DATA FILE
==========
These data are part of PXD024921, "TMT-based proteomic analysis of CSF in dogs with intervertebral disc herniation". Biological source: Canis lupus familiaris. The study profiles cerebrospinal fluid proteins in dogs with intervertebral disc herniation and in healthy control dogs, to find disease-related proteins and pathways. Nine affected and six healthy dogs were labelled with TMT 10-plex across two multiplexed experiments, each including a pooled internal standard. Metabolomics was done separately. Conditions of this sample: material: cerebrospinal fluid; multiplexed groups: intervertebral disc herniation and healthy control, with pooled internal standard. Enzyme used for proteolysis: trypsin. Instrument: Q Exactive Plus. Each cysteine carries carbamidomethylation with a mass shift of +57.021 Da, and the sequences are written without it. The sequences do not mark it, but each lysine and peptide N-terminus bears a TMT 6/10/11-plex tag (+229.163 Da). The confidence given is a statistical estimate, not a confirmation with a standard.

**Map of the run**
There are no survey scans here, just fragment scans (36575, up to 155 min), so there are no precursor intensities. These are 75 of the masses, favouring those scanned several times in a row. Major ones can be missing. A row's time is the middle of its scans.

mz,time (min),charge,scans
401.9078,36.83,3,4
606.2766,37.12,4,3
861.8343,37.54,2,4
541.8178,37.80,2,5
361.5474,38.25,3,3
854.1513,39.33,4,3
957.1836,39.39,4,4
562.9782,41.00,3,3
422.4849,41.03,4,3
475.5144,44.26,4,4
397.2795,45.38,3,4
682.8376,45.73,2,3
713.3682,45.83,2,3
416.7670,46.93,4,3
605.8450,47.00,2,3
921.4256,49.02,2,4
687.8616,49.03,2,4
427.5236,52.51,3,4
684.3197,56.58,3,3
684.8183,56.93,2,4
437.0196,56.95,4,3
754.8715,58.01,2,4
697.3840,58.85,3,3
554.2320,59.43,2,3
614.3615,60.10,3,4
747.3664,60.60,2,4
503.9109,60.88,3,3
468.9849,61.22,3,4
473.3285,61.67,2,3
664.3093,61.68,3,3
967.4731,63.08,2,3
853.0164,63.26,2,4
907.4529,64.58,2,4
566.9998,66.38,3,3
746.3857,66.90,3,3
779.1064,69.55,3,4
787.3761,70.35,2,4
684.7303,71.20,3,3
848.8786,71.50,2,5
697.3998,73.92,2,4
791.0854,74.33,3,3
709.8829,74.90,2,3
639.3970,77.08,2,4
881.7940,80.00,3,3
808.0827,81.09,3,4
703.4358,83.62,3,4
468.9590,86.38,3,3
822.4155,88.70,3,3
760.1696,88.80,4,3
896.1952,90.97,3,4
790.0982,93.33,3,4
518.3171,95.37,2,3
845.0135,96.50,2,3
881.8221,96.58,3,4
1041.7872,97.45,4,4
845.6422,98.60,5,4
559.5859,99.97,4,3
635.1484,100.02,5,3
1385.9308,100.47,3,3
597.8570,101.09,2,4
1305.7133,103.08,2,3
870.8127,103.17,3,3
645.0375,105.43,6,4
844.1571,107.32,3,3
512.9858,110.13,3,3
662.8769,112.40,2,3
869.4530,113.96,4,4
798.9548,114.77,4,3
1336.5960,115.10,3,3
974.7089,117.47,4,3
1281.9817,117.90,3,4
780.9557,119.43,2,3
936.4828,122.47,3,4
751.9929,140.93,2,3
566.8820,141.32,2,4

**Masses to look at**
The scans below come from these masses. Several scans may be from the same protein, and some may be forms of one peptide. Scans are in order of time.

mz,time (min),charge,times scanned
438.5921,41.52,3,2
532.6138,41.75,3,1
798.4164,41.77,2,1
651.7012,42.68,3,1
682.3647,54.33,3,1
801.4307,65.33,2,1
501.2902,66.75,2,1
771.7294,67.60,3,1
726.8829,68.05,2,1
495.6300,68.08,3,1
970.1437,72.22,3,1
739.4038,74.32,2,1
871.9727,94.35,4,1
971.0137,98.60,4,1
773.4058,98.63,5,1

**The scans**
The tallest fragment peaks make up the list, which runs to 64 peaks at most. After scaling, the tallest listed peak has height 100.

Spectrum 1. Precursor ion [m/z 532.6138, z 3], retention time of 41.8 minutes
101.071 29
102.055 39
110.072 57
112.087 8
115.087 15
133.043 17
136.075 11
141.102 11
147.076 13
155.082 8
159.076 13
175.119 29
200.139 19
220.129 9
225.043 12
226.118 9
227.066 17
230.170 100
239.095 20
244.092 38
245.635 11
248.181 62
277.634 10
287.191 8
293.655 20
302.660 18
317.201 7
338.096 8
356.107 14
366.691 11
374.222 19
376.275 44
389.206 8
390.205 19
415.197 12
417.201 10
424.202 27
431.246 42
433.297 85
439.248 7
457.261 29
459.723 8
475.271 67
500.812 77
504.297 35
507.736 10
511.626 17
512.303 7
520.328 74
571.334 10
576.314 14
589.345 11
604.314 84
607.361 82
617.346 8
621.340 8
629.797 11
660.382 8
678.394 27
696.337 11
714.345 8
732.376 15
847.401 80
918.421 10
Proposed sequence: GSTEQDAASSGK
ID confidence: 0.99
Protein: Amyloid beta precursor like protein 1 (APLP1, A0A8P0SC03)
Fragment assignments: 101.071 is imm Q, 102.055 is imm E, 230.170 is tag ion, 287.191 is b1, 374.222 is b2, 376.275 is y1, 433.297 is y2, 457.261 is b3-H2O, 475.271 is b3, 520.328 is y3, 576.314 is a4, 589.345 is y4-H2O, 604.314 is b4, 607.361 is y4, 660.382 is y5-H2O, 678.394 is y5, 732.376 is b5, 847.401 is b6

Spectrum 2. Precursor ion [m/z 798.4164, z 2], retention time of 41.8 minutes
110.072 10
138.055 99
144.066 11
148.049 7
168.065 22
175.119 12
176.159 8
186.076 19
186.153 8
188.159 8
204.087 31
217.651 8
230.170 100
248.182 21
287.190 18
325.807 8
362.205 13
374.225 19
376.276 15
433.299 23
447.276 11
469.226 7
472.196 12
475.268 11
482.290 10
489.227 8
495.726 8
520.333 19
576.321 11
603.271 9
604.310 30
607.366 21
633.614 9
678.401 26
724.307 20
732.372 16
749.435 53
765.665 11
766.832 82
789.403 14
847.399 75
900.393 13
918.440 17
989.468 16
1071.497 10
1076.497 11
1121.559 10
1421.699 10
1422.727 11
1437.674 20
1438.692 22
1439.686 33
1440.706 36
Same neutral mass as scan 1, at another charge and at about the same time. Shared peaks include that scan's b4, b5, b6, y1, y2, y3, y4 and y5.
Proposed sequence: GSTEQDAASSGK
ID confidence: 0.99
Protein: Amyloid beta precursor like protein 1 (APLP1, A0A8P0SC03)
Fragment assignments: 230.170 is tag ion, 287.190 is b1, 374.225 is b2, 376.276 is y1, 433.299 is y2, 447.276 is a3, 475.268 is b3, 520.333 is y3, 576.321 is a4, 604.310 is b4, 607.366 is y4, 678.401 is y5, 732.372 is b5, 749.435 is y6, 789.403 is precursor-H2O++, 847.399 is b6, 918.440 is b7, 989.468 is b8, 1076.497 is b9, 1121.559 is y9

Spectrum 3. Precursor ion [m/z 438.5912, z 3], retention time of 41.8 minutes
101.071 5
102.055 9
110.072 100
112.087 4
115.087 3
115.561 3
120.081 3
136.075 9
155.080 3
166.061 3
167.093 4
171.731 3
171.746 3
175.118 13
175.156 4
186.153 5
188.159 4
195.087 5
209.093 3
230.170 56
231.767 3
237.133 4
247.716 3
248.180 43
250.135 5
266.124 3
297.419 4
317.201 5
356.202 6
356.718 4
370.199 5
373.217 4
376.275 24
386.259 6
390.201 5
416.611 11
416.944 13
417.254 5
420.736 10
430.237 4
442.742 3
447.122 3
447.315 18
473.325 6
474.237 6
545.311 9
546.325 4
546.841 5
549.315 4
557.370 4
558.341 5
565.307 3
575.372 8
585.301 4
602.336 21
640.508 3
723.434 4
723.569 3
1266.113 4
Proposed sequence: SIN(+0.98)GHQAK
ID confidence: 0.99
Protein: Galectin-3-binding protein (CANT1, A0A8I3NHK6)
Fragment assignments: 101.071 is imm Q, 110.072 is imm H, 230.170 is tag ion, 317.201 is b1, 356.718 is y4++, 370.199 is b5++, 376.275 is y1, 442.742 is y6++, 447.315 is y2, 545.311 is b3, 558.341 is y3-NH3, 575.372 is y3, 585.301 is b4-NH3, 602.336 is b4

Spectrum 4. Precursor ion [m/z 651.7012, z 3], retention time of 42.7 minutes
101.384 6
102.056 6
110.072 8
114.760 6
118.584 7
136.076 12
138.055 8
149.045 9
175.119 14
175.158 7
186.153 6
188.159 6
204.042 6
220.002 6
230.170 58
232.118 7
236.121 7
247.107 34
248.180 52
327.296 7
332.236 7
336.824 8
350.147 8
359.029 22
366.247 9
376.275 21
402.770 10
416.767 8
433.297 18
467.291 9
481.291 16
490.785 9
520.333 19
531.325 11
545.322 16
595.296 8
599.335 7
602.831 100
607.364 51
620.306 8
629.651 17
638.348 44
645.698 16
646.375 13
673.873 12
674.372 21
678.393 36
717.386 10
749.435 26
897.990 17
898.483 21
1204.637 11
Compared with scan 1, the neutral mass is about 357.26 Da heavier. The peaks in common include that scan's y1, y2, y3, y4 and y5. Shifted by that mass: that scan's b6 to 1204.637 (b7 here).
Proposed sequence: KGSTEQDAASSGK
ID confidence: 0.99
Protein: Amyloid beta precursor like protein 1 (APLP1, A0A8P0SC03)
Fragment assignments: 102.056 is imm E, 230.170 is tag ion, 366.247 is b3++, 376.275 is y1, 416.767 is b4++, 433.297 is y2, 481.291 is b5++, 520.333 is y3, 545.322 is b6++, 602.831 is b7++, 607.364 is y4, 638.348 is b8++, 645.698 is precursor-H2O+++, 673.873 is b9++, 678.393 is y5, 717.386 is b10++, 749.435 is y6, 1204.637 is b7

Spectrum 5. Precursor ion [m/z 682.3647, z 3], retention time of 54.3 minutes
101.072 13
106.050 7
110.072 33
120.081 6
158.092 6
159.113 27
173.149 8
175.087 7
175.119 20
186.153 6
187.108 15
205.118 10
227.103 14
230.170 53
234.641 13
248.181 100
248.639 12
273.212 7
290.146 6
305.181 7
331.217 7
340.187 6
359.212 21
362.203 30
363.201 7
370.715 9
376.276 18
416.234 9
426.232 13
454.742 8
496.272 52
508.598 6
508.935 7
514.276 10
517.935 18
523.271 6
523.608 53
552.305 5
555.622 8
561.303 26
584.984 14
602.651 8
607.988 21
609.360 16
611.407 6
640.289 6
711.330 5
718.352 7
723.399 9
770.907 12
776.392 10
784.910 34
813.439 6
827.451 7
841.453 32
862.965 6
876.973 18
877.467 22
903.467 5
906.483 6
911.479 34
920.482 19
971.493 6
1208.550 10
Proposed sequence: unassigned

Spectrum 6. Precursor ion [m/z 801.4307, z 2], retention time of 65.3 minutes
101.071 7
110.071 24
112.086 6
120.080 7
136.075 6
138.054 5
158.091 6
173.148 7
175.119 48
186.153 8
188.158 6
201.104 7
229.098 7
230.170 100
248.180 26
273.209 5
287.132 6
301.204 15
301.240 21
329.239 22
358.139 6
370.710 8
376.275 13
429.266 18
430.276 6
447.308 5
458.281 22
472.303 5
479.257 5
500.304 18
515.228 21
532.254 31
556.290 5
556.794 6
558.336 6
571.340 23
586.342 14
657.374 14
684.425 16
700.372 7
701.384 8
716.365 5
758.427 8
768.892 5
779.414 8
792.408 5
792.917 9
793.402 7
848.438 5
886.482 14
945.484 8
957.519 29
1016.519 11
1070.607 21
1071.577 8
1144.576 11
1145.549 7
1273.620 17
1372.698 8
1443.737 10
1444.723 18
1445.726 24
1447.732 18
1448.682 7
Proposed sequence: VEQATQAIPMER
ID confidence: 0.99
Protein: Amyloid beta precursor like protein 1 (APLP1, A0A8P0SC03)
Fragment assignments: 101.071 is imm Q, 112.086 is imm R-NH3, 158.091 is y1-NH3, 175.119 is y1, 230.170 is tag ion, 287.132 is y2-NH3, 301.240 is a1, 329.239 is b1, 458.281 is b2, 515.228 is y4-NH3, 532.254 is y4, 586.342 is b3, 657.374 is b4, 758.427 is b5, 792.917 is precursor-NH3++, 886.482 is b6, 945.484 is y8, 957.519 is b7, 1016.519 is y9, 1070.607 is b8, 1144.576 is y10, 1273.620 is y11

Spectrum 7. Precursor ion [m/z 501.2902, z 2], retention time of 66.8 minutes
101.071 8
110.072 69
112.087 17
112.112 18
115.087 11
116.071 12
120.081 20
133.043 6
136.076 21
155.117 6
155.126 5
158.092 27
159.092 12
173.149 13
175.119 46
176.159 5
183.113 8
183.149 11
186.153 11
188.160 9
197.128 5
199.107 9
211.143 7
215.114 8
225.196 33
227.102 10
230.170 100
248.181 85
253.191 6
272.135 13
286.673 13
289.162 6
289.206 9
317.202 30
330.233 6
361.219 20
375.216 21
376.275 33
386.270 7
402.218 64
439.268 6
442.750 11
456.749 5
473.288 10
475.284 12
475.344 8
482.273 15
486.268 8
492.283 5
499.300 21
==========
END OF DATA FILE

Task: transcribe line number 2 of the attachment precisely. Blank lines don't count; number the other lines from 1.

**Map of the run**